Same song, different verse.

Posted: September 22, 2011 by vongrapenstein in NFL, Purple Pride

The Minnesota Vikings dominated the first half of their week two matchup against the Tampa Bay Buccaneers, only to snatch defeat from the jaws of victory in the second half.

Sound familiar?  Alright, let’s make this quick…

In the first half, the Vikings had 274 total yards to the Buccaneers paltry 57 yards.  Minnesota had touchdown drives of 90 and 75 yards, and a 72-yard drive that ended with a field goal; Tampa Bay had three three-and-outs and a four-play drive that ended the half.  Adrian Peterson had 86 yards with only 14 carries and Donovan McNabb was 11 for 17 with 153 yards, including a 42-yard screen to Toby Gerhart.  The defense wasn’t letting Josh Freeman breathe.

Everything was clicking for Minnesota as they went into halftime with a 17-0 lead and the ball to start the second half.

But, after a three-and-out, the Buccaneers had great field position at the Vikings 44-yard line. After a 17-yard pass, LeGarrette Blount rumbled and stumbled (trademark, Chris Berman) his way for a 27-yard touchdown. On the ensuing kickoff, the Buccaneers gambled with an onside kick – and it worked.  The Vikings were officially peeing down their leg.

Luckily, after Freeman led the Buccaneers to the Vikings’ 12-yard line, a bad read put the ball right into Husain Abdullah’s hands for the easy interception.  Of course, the Vikings couldn’t capitalize on that and quickly punted.

After a Tampa Bay field goal drive (which should have been a touchdown drive, if not for a touchdown-nullifying holding penalty), the Vikings were able to tack on a field goal with a little over 9:40 left in the game. However, the Buccaneers were able to respond with a three-minute touchdown drive ending in a 25-yard pass to Arrelious Benn.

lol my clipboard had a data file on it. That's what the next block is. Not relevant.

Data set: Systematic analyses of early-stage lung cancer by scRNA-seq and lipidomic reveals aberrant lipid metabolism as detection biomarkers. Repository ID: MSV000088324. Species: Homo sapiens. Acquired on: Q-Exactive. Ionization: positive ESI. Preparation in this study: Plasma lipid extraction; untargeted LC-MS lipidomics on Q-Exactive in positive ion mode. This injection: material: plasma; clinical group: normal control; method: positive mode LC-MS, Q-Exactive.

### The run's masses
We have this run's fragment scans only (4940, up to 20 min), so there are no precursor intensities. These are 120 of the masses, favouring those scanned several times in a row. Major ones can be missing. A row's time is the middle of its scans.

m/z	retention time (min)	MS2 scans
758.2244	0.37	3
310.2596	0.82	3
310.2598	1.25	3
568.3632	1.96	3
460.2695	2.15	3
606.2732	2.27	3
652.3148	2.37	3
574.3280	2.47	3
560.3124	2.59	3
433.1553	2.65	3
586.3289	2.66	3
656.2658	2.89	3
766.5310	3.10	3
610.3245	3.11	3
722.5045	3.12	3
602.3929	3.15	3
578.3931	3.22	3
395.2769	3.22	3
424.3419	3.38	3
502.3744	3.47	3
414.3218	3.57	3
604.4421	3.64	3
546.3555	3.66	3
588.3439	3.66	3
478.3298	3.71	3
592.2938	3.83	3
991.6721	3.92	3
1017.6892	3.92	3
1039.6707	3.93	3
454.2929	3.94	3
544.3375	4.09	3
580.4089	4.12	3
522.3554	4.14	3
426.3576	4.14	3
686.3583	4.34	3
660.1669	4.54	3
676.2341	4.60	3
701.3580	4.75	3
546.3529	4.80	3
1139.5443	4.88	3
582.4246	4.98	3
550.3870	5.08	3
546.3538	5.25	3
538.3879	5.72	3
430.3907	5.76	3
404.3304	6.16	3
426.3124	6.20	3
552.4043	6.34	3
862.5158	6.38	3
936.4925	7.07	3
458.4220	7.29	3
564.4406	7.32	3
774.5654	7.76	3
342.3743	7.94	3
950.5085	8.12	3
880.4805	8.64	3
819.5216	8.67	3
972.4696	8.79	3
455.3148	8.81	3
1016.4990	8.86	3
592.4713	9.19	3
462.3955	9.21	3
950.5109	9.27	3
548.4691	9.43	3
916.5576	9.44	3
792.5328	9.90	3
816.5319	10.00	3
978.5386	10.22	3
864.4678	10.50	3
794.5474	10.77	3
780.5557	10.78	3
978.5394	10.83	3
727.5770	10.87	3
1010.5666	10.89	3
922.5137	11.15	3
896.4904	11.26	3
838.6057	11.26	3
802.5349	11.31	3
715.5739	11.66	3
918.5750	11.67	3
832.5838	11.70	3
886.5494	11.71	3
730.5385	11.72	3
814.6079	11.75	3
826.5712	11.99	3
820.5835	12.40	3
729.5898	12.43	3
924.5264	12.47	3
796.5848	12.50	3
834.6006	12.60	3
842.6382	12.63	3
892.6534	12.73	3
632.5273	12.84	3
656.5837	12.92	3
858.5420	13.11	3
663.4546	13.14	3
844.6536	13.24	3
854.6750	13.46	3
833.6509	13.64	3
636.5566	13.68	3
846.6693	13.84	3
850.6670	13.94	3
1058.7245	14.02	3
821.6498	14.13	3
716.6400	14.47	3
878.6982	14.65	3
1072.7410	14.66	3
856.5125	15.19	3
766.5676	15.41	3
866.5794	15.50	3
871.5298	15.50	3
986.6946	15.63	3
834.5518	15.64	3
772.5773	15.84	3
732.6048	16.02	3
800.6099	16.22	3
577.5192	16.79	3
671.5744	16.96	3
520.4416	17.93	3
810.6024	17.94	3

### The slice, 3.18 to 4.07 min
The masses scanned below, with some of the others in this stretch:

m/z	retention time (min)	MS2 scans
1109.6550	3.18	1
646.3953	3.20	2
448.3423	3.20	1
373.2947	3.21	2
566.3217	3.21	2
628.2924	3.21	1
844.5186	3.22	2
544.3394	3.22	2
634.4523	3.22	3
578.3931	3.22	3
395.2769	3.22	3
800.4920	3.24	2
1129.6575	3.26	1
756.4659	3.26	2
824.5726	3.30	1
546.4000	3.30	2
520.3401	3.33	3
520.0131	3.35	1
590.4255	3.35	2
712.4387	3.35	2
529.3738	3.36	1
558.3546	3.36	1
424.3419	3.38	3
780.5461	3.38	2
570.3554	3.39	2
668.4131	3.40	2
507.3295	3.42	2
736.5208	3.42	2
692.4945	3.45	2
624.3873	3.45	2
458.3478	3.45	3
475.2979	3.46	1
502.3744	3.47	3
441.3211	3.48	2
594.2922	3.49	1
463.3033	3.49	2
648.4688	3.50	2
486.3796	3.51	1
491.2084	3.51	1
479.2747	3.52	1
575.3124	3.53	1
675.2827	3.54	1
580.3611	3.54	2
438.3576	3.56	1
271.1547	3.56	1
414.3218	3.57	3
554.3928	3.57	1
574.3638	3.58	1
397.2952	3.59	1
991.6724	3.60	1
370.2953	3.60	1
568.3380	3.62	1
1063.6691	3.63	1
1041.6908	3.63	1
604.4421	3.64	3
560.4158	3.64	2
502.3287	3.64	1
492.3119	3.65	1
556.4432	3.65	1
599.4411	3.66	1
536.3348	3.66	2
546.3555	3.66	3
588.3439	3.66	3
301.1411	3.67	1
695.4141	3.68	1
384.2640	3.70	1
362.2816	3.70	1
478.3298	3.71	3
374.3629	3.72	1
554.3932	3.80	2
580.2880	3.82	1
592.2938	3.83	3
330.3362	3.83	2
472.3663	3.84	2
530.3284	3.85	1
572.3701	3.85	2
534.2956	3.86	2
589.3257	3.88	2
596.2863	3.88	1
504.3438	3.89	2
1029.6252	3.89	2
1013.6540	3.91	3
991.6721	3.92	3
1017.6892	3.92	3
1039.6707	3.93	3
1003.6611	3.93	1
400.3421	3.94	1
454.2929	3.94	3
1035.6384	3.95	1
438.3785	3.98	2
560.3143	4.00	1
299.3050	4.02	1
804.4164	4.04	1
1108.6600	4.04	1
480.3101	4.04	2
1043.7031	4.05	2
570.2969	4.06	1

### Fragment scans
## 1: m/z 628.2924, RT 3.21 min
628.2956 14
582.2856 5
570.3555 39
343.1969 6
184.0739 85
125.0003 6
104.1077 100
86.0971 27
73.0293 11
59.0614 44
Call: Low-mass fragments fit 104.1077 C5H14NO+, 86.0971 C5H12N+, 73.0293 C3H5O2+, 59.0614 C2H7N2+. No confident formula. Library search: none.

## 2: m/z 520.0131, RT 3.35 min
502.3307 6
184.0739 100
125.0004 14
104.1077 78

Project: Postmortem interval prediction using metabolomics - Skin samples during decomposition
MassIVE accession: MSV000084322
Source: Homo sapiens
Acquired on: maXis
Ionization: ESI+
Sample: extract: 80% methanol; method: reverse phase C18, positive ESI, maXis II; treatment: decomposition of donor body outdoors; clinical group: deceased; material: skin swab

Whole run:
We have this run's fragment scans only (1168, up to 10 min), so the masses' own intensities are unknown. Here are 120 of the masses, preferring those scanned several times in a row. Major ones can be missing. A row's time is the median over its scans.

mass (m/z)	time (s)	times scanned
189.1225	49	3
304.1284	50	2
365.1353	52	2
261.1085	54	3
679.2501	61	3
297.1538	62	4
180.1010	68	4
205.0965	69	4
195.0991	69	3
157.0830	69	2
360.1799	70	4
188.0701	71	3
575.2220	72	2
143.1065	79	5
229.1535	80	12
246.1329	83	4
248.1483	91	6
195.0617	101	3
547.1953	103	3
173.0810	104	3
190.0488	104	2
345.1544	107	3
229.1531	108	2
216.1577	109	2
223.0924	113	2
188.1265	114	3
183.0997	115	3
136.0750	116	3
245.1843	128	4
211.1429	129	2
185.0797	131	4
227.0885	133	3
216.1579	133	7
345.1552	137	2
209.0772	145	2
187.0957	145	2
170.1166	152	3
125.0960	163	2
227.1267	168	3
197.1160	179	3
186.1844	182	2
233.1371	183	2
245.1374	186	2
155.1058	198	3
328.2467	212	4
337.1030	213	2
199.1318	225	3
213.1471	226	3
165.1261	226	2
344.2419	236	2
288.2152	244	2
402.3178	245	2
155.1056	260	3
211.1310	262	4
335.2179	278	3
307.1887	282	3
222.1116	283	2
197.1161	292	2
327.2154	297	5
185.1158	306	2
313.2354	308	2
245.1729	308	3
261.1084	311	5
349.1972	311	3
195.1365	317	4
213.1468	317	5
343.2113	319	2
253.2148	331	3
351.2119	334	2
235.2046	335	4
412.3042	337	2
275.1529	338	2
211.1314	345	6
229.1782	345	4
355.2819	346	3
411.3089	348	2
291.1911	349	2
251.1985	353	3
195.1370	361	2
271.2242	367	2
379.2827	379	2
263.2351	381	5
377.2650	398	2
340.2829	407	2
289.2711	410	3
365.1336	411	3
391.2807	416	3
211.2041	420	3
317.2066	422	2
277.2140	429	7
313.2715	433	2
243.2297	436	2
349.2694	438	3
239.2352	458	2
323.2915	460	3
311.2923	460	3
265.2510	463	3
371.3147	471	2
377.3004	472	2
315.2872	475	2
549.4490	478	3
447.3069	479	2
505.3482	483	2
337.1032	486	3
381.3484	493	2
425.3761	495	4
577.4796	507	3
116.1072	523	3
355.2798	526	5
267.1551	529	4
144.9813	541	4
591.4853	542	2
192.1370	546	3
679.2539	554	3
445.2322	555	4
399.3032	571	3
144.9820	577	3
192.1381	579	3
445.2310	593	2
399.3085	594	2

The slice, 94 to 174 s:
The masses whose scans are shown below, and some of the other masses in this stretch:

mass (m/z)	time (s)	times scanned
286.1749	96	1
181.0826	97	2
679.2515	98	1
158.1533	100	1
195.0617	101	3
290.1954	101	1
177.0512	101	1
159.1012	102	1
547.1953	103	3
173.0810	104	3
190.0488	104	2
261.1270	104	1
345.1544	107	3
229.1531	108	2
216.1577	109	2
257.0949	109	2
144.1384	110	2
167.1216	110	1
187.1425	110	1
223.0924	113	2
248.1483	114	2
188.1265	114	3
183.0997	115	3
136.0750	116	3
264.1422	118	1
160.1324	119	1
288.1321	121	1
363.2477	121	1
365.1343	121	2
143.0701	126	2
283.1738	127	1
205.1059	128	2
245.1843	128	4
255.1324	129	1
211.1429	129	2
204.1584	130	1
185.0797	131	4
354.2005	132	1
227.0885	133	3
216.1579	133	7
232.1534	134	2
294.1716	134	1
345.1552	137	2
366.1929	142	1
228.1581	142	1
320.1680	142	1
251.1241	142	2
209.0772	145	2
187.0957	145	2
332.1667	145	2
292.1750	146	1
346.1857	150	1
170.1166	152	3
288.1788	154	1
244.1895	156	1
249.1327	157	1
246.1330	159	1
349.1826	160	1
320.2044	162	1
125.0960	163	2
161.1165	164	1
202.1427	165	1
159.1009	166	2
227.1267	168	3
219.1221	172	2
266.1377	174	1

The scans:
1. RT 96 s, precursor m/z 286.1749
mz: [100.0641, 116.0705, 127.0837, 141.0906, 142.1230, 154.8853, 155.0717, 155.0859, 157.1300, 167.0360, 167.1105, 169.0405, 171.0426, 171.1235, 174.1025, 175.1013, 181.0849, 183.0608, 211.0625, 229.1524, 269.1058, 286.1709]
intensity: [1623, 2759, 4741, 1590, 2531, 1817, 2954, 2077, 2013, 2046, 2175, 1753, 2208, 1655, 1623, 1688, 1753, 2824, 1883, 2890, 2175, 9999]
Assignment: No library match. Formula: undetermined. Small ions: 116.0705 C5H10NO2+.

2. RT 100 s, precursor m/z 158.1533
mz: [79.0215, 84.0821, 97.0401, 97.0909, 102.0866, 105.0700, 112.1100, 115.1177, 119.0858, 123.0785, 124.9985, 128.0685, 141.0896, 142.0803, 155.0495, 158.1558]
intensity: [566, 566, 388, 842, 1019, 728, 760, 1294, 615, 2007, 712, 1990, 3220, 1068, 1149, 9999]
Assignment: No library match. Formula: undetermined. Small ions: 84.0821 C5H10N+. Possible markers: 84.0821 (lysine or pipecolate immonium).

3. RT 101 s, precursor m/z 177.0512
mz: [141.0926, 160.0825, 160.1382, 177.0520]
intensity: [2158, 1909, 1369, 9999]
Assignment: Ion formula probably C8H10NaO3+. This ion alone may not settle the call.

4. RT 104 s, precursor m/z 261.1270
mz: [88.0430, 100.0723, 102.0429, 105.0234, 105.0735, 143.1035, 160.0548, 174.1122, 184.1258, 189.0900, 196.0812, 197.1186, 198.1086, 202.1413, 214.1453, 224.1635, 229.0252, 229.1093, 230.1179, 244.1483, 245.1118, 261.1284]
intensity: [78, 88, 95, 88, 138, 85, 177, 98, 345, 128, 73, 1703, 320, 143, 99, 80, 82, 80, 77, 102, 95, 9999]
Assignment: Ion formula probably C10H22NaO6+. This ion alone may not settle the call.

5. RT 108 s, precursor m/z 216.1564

Another quick stall-out by the Vikings offense (McNabb’s second half stats: 7/13, 75 yards; Peterson’s second half stats: 9 carries, 34 yards), and Freeman had the ball with 4:12 to go and the Vikings up by three.

Here is where the Vikings problems became much clearer.  Actually, later on is when the problems become clear.

As the Buccaneers were driving to their seemingly inevitable touchdown (Freeman went 5/6 for 46 yards on the drive), the Vikings coaching staff elected not to use any of their timeouts – despite the fact the Buccaneers were inside the 10-yard line under two minutes. Despite the fact the Vikings were going to need more time for their offense even if they held Tampa to just a field goal.  Despite the fact their defense was clearly tired, as Blount’s marauding four-yard touchdown run illustrated perfectly.

There was only 31 seconds left on the clock when the Vikings got the ball back – and, of course, Percy Harvin bobbled the kickoff and Minnesota took over at their own 10-yard line.  Two incompletions and a hook-and-ladder prayer ended the game – but at least the Vikings still had their three timeouts.

Can they use those next week?  They carry over, right?

That timeout-less drive revealed what was thought after the first week: Leslie Frazier is currently in over his head.  Who knows if he improves or not and he deserves time to figure it out, but as of right now, he is getting thoroughly and obviously outcoached in the second half of games, when coaches make their bones with adjustments and adjustments to adjustments.

When coaches are supposed to show their worth, Frazier appears to be worthless.

After defending his decision on Sunday, Frazier had another chance to say he made a mistake or admit to growing pains as a coach on Monday.  His response to why he didn’t call timeouts?

“It’s debatable about what’s the best approach you might want to take in that situation.  You would like to be able to give your offense another chance, but you would like to be able to come up with a play to end the game as well…or block a field goal, whatever it may be.”

Block a field goal.  That was the Frazier plan.

It might be a long year.  But if you’re an optimist, I guess maybe Frazier and the Vikings will learn how to put together a full sixty minutes.

I’m not an optimist.

Advertisements

Leave a Reply

Fill in your details below or click an icon to log in:

WordPress.com Logo

You are commenting using your WordPress.com account. Log Out / Change )

Twitter picture

You are commenting using your Twitter account. Log Out / Change )

Facebook photo

You are commenting using your Facebook account. Log Out / Change )

Google+ photo

You are commenting using your Google+ account. Log Out / Change )

Connecting to %s